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Arkansas treasurer's office staffer chided in nonprofit's investigation of campaign emails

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LITTLE ROCK, Arkansas — Officials at the American Cancer Society's Cancer Action Network released the results Friday of an internal investigation into campaign emails sent by a former employee from the nonprofit's email system.

Jason Brady, now the deputy chief of staff for Arkansas Treasurer Dennis Milligan, inappropriately used the nonprofit's computer, email and conference call line while working on Milligan's campaign, a violation of internal policy, Action Network spokesman Ray Carson said in an email.

"The extent and nature of the use of these resources suggest that they were likely misused intentionally," Carson wrote. "We are satisfied this was an isolated incident. However, in light of this matter we will reinforce our organizational policy with staff."

Brady was placed on paid leave for three days during an investigation into the emails by the treasurer's office. Grant Wallace, a spokesman for the office, previously said that investigation showed no wrongdoing while Brady was employed by the state and he returned to work without further discipline.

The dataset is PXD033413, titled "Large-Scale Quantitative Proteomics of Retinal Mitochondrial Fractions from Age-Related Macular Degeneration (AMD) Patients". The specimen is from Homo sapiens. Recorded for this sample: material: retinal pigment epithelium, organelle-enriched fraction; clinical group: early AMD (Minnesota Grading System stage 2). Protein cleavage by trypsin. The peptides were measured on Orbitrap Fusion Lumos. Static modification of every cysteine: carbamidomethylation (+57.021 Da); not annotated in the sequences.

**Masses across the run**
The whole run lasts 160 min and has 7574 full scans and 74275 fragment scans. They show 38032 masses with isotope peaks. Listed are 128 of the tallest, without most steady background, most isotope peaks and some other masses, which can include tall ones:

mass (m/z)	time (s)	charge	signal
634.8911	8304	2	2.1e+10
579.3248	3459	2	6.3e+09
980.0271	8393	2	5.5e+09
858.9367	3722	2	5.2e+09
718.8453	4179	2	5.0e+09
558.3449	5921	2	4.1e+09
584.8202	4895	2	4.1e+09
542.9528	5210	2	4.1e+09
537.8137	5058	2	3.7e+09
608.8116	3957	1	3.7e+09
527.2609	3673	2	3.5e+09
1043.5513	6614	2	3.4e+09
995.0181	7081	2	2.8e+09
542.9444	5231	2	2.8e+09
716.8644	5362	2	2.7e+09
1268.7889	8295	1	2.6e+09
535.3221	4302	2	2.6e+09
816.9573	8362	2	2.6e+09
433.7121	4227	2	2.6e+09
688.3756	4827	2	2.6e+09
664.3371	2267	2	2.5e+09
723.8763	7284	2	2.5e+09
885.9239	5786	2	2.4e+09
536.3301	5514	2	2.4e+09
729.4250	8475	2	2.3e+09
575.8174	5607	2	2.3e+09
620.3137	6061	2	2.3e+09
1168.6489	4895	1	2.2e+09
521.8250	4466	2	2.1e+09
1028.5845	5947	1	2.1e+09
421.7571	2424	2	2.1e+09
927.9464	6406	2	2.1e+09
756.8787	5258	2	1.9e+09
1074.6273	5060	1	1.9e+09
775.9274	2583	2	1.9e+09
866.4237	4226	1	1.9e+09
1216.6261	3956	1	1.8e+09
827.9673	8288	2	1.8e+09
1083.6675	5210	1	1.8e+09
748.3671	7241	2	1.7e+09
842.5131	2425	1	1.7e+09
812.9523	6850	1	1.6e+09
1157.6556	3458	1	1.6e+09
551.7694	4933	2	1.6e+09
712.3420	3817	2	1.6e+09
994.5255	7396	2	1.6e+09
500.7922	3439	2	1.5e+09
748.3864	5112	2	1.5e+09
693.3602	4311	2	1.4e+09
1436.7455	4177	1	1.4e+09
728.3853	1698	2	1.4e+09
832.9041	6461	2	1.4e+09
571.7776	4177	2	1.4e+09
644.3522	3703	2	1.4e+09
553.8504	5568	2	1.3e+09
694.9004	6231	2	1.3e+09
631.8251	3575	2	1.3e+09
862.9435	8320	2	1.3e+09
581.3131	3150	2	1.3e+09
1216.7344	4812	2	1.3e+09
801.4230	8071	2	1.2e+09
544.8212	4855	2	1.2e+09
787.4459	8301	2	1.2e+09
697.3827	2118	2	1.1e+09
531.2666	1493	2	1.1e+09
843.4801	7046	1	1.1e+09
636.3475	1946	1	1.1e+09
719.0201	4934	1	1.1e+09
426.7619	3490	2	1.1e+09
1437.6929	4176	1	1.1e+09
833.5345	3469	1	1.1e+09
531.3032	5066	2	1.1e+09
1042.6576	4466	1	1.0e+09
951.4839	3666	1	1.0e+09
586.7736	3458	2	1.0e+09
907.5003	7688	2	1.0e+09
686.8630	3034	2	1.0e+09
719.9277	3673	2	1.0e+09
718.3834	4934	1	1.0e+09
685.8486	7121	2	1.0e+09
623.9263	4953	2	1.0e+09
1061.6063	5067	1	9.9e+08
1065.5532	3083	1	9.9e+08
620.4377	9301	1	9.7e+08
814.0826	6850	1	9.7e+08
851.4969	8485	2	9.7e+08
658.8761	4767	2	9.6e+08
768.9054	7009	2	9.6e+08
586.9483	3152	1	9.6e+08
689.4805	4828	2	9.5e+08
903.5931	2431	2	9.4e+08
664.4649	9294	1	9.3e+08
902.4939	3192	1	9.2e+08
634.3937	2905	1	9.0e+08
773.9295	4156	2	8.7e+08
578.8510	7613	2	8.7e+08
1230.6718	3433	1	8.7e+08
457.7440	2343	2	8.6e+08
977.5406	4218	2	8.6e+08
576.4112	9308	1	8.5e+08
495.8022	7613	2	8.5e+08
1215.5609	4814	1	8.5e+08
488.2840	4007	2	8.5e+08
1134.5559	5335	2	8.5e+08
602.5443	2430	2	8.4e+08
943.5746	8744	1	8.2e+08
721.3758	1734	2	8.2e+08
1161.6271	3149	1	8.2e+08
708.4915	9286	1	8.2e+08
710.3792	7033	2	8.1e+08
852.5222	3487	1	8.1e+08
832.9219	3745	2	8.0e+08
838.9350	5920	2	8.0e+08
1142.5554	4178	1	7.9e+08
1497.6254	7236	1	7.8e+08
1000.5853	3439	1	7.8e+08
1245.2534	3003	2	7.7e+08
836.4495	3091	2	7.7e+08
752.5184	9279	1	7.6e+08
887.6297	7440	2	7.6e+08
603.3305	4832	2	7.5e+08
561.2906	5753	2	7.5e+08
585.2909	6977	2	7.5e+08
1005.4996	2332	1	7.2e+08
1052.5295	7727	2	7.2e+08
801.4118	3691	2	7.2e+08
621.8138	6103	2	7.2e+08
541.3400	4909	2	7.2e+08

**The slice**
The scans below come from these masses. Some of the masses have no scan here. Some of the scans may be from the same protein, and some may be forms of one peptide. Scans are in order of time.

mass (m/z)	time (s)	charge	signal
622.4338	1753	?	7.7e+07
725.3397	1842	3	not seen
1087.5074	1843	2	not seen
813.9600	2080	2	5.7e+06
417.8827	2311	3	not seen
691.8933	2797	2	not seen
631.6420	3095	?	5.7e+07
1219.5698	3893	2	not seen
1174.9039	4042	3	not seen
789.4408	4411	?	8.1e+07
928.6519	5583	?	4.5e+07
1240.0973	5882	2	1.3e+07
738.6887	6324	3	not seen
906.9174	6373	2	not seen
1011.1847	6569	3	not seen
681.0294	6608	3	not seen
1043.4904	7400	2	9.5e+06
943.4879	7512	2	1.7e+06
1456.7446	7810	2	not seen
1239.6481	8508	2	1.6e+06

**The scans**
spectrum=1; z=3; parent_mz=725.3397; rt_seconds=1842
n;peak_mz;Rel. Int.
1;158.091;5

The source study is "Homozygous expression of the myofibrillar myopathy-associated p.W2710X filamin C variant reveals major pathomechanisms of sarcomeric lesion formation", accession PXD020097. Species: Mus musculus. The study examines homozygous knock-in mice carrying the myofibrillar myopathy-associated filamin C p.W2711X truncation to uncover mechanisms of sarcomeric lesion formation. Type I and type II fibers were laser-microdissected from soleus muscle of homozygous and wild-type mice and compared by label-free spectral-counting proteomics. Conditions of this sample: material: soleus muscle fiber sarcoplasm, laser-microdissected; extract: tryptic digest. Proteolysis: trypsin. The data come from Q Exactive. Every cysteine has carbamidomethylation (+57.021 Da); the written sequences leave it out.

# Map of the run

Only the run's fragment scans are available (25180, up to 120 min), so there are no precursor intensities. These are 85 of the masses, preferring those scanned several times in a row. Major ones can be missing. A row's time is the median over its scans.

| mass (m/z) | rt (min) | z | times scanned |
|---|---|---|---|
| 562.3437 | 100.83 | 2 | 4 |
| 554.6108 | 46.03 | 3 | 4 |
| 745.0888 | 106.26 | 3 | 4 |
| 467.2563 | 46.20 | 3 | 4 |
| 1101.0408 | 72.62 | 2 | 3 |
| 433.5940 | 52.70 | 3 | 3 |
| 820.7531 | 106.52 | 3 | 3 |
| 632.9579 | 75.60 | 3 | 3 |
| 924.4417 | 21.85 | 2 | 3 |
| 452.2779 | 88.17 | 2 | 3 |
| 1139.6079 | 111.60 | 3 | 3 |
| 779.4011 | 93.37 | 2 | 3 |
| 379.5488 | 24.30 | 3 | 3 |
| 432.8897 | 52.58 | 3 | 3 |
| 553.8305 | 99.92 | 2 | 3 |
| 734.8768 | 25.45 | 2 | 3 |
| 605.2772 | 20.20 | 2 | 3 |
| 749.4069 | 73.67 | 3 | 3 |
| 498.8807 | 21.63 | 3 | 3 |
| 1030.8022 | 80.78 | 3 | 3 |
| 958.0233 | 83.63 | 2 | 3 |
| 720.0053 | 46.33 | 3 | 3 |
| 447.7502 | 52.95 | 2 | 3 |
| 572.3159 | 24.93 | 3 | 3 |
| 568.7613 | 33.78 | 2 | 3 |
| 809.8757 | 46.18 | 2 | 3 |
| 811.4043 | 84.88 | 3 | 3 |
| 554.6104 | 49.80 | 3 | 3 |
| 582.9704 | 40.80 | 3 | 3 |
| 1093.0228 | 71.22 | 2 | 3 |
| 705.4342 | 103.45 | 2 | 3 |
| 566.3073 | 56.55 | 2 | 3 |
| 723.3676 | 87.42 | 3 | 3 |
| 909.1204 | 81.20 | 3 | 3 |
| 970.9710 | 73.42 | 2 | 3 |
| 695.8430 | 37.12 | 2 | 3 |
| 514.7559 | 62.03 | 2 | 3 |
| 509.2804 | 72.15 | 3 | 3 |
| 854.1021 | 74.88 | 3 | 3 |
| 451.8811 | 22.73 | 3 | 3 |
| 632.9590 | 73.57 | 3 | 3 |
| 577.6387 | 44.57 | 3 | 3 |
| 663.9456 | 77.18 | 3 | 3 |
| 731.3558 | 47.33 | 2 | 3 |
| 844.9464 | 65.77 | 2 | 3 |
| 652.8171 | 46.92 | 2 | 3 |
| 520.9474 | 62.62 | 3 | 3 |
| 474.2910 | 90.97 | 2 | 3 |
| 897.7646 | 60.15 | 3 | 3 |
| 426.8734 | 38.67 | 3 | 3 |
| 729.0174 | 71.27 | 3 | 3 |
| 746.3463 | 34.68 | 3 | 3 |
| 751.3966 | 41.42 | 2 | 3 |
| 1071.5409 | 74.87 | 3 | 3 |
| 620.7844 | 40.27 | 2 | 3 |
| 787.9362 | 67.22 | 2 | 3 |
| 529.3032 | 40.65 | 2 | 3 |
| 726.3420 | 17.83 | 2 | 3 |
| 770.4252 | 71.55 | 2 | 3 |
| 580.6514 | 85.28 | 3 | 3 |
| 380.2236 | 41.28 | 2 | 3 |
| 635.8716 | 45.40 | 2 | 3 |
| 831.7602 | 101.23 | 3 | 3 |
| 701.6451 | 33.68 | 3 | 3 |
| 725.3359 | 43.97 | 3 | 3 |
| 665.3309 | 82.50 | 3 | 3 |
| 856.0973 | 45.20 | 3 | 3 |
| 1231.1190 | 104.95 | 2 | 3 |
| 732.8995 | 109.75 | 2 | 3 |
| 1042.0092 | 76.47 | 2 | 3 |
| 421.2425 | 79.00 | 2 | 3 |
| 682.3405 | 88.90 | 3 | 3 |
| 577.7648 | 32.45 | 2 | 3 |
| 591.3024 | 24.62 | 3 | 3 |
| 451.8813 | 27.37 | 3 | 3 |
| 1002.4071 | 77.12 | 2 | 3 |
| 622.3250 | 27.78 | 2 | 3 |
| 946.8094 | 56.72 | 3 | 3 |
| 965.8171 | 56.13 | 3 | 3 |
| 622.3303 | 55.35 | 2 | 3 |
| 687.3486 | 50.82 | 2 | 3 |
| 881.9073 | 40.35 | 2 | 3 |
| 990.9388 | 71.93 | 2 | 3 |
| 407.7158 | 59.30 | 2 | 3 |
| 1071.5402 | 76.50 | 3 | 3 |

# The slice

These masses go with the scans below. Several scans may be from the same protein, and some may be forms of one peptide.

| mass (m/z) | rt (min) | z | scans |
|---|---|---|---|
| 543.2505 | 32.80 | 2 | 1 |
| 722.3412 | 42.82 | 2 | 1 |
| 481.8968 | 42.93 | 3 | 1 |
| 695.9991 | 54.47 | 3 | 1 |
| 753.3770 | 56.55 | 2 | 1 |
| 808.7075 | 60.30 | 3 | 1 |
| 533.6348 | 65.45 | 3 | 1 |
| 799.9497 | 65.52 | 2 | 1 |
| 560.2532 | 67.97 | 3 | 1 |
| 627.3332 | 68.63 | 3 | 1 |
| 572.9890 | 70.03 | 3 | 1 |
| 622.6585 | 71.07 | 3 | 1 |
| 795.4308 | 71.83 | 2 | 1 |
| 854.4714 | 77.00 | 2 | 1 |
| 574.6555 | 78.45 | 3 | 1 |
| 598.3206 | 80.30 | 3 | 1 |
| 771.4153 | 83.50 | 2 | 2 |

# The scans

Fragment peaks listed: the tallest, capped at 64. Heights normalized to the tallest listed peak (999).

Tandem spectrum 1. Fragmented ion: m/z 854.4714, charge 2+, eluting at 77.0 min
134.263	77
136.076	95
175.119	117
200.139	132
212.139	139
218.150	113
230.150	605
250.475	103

Both Milligan and Brady sent checks to the nonprofit to "make them whole" for any misuse of its property earlier this year, but Carson said those checks were returned because of the ongoing investigation. Neither Milligan nor Brady would specify how much money they had sent or comment about the checks, which were issued from personal accounts.

Wallace said Friday that the treasurer's office would not be making an official comment because it was a personal matter not involving government activities.

Milligan has had several issues involving his staff since taking office, including an employee who was fired that filed a defamation lawsuit against Chief of Staff Jim Harris. Milligan was later added to that lawsuit, which was moved to federal court earlier this month.

The lawsuit alleges that Harris published false statements about former employee David Singer's mental health to co-workers and the media, and that he talked about Singer's wife, who died of breast cancer in June 2014, in a "disgusting manner." Documents filed in that case Thursday show Singer has added to the complaint an accusation that he was fired because of a perceived disability and that he's contacted the Equal Employment Opportunity Commission.

A private attorney hired by Milligan's office, Byron Freeland, filed a separate motion Thursday saying a request for a name-clearing hearing should be denied because it was not filed until after Singer filed the lawsuit.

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